Slippery Elm- Nature's Digestion Support February 07 2018, 0 Comments
You’ve all heard the saying “no hoof, no horse.” Well, the same goes for “no gut, no horse.” Much of horses’ immune systems and hence overall well-being is regulated in the large intestine or hindgut, which, although endlessly important to your horse’s health, also is one of our horses most vulnerable organs. Enter Slippery Elm (Ulmus fulva/rubra), one of nature’s wonder herbs, excellent at soothing and healing equine ulcers and encouraging overall gut health for horses.
Slippery Elm is a beautiful tree, native to Northern America, from Texas to Manitoba and east, and can grow over 80 feet tall and live between 15 and 20 years. Its medicinal uses are many, but it is best known as a demulcent (inflammatory relief) due to the mucilage found in its inner bark. Slippery Elm can be used topically as a poultice to soothe irritated skin or internally or to support gut and respiratory issues.
The ever popular Digest Support from Hilton Herbs in the store's main ingredient is Slippery Elm- and for good reason.
Plant parts and uses
Only the inner bark of the Slippery Elm tree is used for medicinal purposes. It should be ground into a fine powder and be light tan in appearance. If it is darker, then it includes outer bark, which is much more fibrous and can be irritating. In order to use, you must add water to the powder. The mixture will turn into viscous liquid, thanks to a naturally occurring polysaccharide (a.k.a. mucilage), which helps line and soothe inflamed membranes of the body and is the key to Slippery Elm’s healing properties.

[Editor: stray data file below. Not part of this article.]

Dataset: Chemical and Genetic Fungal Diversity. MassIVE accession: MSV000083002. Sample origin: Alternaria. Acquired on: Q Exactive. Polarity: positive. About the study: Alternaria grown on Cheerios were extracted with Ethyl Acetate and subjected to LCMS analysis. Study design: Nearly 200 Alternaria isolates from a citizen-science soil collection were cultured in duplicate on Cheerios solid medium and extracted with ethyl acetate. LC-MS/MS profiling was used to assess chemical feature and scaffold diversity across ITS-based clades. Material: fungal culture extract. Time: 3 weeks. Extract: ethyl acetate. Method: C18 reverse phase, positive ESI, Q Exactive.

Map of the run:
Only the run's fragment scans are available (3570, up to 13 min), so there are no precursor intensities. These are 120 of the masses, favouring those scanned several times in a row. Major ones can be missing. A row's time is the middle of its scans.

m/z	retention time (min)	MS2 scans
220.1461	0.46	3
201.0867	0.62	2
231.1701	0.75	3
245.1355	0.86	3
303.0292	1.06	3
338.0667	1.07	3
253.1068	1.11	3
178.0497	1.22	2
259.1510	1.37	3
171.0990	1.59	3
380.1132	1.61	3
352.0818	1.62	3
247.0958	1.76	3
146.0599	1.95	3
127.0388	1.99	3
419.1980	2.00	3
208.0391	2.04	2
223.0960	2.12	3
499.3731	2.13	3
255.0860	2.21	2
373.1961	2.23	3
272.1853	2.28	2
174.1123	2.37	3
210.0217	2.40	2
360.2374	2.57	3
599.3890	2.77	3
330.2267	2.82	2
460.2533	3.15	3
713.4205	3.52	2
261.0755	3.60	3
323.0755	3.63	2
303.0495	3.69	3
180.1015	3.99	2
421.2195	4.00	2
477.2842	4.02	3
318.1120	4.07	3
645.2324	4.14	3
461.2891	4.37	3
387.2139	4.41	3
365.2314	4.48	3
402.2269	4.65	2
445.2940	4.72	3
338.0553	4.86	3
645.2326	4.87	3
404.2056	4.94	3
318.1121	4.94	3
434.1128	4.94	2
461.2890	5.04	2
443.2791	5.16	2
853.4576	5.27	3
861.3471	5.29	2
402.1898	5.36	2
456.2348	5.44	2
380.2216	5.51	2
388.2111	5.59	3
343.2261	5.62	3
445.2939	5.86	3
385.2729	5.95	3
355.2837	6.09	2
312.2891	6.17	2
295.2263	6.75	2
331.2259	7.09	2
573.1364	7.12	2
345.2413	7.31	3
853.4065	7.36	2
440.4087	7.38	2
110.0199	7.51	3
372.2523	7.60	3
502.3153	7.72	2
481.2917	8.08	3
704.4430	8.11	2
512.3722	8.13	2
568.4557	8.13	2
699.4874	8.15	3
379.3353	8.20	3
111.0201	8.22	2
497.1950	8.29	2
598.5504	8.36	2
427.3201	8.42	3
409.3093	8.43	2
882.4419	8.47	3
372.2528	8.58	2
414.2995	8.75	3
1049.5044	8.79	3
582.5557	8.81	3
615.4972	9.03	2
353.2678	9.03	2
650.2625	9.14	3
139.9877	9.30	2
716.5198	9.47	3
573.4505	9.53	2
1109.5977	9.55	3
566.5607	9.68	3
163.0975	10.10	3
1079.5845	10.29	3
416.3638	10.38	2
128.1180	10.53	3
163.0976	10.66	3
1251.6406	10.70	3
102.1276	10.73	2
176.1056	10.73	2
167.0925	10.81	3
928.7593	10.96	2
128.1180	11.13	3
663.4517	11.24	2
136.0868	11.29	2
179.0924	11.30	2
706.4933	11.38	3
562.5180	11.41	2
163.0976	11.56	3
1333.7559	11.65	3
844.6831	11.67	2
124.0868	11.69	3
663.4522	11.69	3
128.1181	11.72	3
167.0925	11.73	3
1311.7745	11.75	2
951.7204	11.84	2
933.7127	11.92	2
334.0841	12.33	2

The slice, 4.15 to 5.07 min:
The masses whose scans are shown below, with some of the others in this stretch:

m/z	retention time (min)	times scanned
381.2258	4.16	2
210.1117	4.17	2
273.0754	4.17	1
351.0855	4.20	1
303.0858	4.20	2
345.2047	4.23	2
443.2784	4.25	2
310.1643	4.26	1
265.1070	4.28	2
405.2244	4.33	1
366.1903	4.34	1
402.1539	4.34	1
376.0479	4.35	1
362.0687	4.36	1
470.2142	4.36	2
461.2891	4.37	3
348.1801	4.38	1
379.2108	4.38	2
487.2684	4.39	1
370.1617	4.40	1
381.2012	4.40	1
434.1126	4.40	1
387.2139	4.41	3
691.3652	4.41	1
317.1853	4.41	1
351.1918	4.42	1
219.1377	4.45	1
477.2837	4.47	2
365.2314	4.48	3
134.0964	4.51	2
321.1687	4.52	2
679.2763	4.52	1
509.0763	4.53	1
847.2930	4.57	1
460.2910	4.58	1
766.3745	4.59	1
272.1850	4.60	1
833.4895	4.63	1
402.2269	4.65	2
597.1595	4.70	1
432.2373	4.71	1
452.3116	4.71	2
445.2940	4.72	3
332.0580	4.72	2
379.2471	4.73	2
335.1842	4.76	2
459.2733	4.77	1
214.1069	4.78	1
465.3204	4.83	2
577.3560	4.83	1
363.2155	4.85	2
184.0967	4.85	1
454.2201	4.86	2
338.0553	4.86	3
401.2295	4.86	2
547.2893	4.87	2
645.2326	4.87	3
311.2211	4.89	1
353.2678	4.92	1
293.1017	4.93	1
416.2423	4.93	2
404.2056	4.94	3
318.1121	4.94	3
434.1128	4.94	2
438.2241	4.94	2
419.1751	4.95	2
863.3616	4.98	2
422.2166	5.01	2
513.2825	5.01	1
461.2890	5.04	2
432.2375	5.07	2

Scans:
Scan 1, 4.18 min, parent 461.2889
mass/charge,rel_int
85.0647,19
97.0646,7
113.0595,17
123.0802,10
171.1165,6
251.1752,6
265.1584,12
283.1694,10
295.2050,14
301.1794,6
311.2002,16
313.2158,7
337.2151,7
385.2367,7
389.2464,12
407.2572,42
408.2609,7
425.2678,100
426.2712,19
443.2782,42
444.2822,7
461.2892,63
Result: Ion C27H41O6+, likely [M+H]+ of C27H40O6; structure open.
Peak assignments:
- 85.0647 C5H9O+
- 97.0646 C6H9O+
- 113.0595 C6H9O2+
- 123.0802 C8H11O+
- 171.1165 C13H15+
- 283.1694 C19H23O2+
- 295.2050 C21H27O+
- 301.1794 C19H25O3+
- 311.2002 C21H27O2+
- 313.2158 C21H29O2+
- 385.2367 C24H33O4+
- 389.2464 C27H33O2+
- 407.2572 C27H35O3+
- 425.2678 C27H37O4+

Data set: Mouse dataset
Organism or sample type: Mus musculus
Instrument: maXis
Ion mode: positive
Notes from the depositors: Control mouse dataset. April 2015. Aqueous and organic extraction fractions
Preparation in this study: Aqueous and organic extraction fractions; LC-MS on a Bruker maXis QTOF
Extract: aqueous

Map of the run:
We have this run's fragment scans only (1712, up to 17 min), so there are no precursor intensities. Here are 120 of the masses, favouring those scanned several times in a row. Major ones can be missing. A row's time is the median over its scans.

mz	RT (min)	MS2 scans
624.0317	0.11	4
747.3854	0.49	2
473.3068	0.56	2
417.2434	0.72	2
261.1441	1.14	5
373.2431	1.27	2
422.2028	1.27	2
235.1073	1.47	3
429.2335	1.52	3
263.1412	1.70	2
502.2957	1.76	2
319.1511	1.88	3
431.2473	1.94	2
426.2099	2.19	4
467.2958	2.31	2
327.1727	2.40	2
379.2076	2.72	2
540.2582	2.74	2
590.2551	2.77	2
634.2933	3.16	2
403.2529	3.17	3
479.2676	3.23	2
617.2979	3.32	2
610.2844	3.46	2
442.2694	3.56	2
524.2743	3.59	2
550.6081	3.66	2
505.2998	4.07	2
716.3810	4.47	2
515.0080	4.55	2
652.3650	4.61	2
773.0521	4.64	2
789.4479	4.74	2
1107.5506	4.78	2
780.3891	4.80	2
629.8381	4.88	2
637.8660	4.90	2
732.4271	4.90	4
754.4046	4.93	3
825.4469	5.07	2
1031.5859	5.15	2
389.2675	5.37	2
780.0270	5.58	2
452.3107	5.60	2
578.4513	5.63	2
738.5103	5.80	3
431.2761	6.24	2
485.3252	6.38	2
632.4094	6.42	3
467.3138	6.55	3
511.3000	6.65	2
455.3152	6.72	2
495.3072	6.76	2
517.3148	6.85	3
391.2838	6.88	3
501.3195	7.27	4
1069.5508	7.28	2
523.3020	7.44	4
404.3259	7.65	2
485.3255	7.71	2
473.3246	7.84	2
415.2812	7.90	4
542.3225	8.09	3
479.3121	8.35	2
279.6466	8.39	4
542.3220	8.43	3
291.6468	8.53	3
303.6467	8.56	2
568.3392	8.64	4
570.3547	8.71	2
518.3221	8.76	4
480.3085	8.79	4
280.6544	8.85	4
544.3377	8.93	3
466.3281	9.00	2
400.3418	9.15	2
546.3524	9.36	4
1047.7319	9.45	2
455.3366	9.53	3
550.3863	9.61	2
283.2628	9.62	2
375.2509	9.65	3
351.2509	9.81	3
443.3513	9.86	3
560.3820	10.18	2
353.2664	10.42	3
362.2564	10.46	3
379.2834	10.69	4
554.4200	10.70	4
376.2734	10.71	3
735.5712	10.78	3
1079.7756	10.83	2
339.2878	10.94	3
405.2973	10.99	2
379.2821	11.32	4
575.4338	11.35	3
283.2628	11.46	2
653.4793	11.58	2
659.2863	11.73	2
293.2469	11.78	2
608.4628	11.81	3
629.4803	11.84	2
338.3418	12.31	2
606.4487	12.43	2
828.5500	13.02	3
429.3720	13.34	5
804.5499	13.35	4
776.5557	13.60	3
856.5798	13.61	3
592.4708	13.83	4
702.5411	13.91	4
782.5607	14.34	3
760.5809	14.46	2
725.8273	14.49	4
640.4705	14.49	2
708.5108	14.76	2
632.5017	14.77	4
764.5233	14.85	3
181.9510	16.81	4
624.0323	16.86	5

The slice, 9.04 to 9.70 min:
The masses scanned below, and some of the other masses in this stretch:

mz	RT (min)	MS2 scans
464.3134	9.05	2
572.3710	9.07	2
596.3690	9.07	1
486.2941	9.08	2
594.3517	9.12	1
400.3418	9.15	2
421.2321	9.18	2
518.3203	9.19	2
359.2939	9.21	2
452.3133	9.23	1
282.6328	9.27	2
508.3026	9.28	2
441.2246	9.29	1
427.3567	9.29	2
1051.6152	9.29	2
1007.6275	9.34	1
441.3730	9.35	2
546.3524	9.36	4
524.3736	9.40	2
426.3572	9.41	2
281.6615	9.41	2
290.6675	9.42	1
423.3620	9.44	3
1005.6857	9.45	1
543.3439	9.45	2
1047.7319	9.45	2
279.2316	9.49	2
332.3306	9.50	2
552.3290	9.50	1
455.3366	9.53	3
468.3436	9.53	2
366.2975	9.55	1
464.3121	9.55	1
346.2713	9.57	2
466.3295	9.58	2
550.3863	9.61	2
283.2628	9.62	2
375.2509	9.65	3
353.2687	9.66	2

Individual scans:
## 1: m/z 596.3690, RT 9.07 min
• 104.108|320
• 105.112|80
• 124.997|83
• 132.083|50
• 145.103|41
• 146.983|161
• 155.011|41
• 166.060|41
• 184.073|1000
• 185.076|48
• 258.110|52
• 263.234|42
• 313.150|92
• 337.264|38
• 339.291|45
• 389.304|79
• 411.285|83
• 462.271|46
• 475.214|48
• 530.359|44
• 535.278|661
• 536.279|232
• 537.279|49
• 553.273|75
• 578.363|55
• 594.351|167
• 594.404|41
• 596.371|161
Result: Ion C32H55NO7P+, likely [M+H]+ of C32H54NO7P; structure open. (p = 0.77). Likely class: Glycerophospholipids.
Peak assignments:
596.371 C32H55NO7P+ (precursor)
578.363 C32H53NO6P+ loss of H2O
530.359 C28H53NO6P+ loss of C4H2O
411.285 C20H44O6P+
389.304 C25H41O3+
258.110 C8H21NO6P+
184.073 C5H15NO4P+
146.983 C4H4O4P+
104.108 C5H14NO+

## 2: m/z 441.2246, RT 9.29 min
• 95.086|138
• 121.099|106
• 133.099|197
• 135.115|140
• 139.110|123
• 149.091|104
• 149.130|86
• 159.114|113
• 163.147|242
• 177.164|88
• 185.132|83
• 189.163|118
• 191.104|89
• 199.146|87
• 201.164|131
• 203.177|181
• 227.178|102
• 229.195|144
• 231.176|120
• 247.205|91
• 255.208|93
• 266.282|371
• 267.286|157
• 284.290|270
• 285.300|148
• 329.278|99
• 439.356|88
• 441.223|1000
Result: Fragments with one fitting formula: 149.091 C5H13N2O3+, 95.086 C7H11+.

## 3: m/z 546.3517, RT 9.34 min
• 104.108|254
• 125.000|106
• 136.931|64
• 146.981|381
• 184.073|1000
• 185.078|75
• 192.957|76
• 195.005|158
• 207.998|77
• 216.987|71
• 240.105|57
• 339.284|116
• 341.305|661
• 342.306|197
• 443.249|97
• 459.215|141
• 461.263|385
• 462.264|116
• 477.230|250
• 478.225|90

Most common uses for horses
Colic and ulcers! Slippery Elm is a great horse colic preventative, as it encourages healing, assists with regular bowel movements, acts as an antacid and also restores bacterial balance in the gut. All of these benefits are primarily thanks to the mucilage found in the inner bark.
Ulcers in horses are also often treated with slippery elm. Commonly combined with chamomile tea or aloe vera juice, Slippery Elm will assist the healing of equine ulcers by soothing and coating inflamed tissues and drawing out any toxins. You can either add the mixture to your horse’s feed or syringe it directly into your horse’s mouth.
Lastly, you can add Slippery Elm powder to any poultice mixture, and it will assist in reducing inflammation and removing toxins- this is especially helpful for hoof abscesses.
Slippery Elm is commonly accepted as a safe herb to administer to horses, with no known side effects. However, please be sure to feed to your horse several hours after administering any medications, as the mucilage may prevent your horse from absorbing the medication.
Growing a Slippery Elm tree many sound like a daunting task, but is relatively do-able, and a good idea if you plan on using a lot of Slippery Elm. Unfortunately, due to Dutch Elm disease, Slippery Elms are an at-risk tree, so it is encouraged to limit harvesting of these trees in the wild. You can plant seeds in the spring, in a peat moss and sand bed, and transfer to a tree tube for a few years before planting directly into the soil. These trees prefer part to full sun and a well-drained soil with plenty of water, leaf mulch, and limited weeds. Be careful not to plant in an area prone to flooding as it will not tolerate long-term exposure to water. It is best to harvest young, healthy robust trees, preferably in the spring.